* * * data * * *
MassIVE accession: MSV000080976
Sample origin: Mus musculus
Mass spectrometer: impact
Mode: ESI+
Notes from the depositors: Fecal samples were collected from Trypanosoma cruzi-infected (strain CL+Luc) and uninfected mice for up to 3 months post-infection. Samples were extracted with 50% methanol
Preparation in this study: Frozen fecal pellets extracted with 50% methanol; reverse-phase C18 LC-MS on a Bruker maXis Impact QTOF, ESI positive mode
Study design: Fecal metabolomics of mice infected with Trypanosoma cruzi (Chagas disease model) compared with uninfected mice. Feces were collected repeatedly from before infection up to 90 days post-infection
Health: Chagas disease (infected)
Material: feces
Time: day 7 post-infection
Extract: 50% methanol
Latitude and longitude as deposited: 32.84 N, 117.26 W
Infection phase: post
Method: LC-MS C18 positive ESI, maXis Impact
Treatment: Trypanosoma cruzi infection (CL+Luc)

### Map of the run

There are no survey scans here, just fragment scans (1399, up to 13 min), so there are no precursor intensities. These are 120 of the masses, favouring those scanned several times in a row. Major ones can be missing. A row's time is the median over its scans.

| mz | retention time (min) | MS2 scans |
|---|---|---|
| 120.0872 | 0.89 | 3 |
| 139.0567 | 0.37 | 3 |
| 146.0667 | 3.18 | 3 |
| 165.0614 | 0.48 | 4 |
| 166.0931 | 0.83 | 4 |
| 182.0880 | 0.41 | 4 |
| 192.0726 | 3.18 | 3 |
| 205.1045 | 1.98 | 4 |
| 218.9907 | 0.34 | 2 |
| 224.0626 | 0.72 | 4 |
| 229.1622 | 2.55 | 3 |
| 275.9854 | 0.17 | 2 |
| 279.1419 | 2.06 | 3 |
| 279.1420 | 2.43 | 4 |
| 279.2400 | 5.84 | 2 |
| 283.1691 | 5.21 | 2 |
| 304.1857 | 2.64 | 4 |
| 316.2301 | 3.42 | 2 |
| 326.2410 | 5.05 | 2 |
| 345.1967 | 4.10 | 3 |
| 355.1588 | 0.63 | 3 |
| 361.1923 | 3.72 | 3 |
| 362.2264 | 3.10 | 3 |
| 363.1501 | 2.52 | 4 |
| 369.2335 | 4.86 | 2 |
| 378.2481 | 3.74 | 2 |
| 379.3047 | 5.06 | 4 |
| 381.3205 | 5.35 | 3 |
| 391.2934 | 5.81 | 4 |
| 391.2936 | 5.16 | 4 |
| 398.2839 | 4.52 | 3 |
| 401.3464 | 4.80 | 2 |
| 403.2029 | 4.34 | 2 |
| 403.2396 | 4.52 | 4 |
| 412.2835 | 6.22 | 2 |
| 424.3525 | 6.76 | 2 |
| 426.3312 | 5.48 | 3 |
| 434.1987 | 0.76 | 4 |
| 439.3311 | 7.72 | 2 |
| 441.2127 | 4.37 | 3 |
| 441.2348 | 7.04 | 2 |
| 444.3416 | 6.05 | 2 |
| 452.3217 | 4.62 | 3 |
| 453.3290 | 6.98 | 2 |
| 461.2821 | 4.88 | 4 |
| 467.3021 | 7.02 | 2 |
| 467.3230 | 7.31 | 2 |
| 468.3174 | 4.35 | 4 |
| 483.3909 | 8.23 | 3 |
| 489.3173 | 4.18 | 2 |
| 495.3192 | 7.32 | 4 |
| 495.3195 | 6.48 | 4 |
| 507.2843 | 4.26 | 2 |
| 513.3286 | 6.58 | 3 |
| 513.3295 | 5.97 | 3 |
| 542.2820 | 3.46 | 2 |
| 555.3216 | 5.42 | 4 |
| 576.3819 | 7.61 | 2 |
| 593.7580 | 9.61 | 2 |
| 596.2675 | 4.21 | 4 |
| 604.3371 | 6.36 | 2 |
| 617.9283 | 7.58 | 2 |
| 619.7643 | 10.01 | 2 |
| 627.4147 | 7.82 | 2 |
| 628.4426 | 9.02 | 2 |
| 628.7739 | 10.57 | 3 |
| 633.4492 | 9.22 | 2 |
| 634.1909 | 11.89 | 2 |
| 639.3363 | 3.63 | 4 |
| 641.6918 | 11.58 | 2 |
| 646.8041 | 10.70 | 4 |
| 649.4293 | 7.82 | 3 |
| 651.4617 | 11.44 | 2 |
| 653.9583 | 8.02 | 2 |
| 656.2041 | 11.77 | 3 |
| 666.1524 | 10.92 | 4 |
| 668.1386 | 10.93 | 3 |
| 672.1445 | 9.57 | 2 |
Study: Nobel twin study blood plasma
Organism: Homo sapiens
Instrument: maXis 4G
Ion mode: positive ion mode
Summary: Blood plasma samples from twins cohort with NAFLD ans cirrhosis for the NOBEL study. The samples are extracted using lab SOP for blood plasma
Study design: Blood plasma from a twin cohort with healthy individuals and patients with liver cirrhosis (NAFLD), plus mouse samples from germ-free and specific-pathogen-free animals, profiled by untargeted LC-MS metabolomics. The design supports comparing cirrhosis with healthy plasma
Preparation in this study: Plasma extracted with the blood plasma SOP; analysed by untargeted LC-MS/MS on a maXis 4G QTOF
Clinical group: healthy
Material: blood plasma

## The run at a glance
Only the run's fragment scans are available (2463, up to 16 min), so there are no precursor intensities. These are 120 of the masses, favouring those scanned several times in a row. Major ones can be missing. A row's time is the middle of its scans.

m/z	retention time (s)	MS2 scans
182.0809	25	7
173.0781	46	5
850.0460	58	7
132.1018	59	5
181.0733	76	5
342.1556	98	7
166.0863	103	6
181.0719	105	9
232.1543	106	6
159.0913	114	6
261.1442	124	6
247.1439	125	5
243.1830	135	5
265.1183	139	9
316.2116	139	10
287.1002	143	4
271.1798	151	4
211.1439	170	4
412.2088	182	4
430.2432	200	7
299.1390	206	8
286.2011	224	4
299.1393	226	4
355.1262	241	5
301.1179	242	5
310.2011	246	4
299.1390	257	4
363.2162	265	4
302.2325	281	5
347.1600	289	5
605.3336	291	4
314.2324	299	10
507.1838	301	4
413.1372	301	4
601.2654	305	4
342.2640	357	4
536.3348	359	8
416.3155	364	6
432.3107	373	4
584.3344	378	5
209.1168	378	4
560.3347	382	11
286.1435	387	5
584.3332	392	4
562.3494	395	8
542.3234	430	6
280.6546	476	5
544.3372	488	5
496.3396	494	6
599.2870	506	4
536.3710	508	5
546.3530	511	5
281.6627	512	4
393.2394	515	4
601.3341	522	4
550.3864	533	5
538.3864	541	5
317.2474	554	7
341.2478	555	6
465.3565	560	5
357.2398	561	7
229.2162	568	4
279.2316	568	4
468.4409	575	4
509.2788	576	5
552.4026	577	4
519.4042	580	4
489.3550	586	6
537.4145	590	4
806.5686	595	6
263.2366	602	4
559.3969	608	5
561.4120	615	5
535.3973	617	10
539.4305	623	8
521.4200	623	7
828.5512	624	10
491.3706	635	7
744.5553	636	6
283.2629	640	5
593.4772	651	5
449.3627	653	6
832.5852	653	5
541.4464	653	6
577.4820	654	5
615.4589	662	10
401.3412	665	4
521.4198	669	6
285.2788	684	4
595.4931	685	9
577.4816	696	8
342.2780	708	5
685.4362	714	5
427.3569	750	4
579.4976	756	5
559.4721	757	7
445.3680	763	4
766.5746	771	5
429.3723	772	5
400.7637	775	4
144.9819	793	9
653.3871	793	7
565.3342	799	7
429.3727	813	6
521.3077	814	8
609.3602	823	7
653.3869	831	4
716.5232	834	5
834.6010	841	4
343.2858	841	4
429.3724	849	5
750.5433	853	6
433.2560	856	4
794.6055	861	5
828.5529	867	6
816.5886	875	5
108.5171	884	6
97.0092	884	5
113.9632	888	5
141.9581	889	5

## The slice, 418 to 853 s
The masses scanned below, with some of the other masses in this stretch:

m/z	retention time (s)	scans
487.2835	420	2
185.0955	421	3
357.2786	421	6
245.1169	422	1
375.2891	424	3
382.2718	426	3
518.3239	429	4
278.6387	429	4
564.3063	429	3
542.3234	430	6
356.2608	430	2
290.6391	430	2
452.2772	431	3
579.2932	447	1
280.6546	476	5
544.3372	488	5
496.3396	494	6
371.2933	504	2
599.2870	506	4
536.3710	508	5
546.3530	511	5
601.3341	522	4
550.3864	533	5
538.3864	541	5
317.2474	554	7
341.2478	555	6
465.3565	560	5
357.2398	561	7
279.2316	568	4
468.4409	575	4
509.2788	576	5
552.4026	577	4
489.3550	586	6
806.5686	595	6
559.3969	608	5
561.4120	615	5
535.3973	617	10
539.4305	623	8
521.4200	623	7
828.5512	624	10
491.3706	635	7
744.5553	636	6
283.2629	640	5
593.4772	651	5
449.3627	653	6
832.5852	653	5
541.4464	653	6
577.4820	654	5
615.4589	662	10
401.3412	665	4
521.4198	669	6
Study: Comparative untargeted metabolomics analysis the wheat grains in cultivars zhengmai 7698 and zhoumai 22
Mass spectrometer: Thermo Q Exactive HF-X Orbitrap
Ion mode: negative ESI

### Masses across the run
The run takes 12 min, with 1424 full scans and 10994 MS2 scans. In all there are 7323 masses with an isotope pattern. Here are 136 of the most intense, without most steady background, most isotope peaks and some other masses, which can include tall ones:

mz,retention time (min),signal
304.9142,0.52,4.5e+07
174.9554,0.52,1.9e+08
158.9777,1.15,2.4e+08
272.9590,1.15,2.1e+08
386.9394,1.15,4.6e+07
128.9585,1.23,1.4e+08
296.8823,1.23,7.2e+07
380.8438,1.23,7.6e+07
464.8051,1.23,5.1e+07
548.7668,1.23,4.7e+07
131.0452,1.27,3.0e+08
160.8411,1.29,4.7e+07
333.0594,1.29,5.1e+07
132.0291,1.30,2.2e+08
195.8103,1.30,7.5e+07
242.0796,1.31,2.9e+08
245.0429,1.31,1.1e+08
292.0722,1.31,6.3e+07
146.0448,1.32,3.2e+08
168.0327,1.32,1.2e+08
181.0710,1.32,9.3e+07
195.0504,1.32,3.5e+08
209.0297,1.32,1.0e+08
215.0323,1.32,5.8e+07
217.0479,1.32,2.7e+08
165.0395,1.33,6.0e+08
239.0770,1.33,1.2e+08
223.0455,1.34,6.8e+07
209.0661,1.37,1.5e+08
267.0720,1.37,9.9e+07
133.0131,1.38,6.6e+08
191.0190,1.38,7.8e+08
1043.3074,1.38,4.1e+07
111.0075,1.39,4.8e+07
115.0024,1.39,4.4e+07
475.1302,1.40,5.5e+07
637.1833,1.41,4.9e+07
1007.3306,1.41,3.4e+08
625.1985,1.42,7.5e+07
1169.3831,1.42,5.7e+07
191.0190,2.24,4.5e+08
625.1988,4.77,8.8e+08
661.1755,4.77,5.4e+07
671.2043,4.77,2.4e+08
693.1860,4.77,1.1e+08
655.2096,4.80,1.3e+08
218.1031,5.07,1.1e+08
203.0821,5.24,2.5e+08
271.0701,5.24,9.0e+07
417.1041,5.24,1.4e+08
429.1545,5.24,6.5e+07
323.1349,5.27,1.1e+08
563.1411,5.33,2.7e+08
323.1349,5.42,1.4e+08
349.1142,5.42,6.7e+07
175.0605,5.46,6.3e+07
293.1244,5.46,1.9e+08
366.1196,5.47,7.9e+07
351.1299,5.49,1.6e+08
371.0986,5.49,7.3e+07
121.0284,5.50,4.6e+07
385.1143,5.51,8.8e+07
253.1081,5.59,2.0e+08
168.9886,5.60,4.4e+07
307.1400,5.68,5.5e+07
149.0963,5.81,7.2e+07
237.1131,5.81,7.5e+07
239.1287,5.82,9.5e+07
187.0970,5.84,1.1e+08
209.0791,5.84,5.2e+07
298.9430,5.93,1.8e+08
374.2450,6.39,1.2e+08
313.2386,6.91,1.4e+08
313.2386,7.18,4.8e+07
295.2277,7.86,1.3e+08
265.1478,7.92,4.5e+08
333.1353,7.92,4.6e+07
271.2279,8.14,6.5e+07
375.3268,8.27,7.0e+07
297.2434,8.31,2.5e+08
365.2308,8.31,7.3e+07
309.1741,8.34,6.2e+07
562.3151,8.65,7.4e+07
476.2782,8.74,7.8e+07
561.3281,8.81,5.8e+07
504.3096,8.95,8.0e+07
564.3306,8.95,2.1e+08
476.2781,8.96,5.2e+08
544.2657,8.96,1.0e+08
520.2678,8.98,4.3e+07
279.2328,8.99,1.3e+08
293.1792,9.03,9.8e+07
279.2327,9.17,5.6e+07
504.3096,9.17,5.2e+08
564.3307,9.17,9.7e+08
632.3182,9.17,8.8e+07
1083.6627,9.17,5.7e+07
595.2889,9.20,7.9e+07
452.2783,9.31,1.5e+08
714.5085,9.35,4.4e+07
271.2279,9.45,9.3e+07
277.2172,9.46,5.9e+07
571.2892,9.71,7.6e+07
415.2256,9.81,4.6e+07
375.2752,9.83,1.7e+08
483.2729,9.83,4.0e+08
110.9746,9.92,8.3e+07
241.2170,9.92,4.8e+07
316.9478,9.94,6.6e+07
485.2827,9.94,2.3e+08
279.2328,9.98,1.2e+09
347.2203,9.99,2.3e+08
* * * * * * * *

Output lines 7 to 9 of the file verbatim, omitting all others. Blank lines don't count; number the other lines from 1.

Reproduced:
Study design: Fecal metabolomics of mice infected with Trypanosoma cruzi (Chagas disease model) compared with uninfected mice. Feces were collected repeatedly from before infection up to 90 days post-infection
Health: Chagas disease (infected)
Material: feces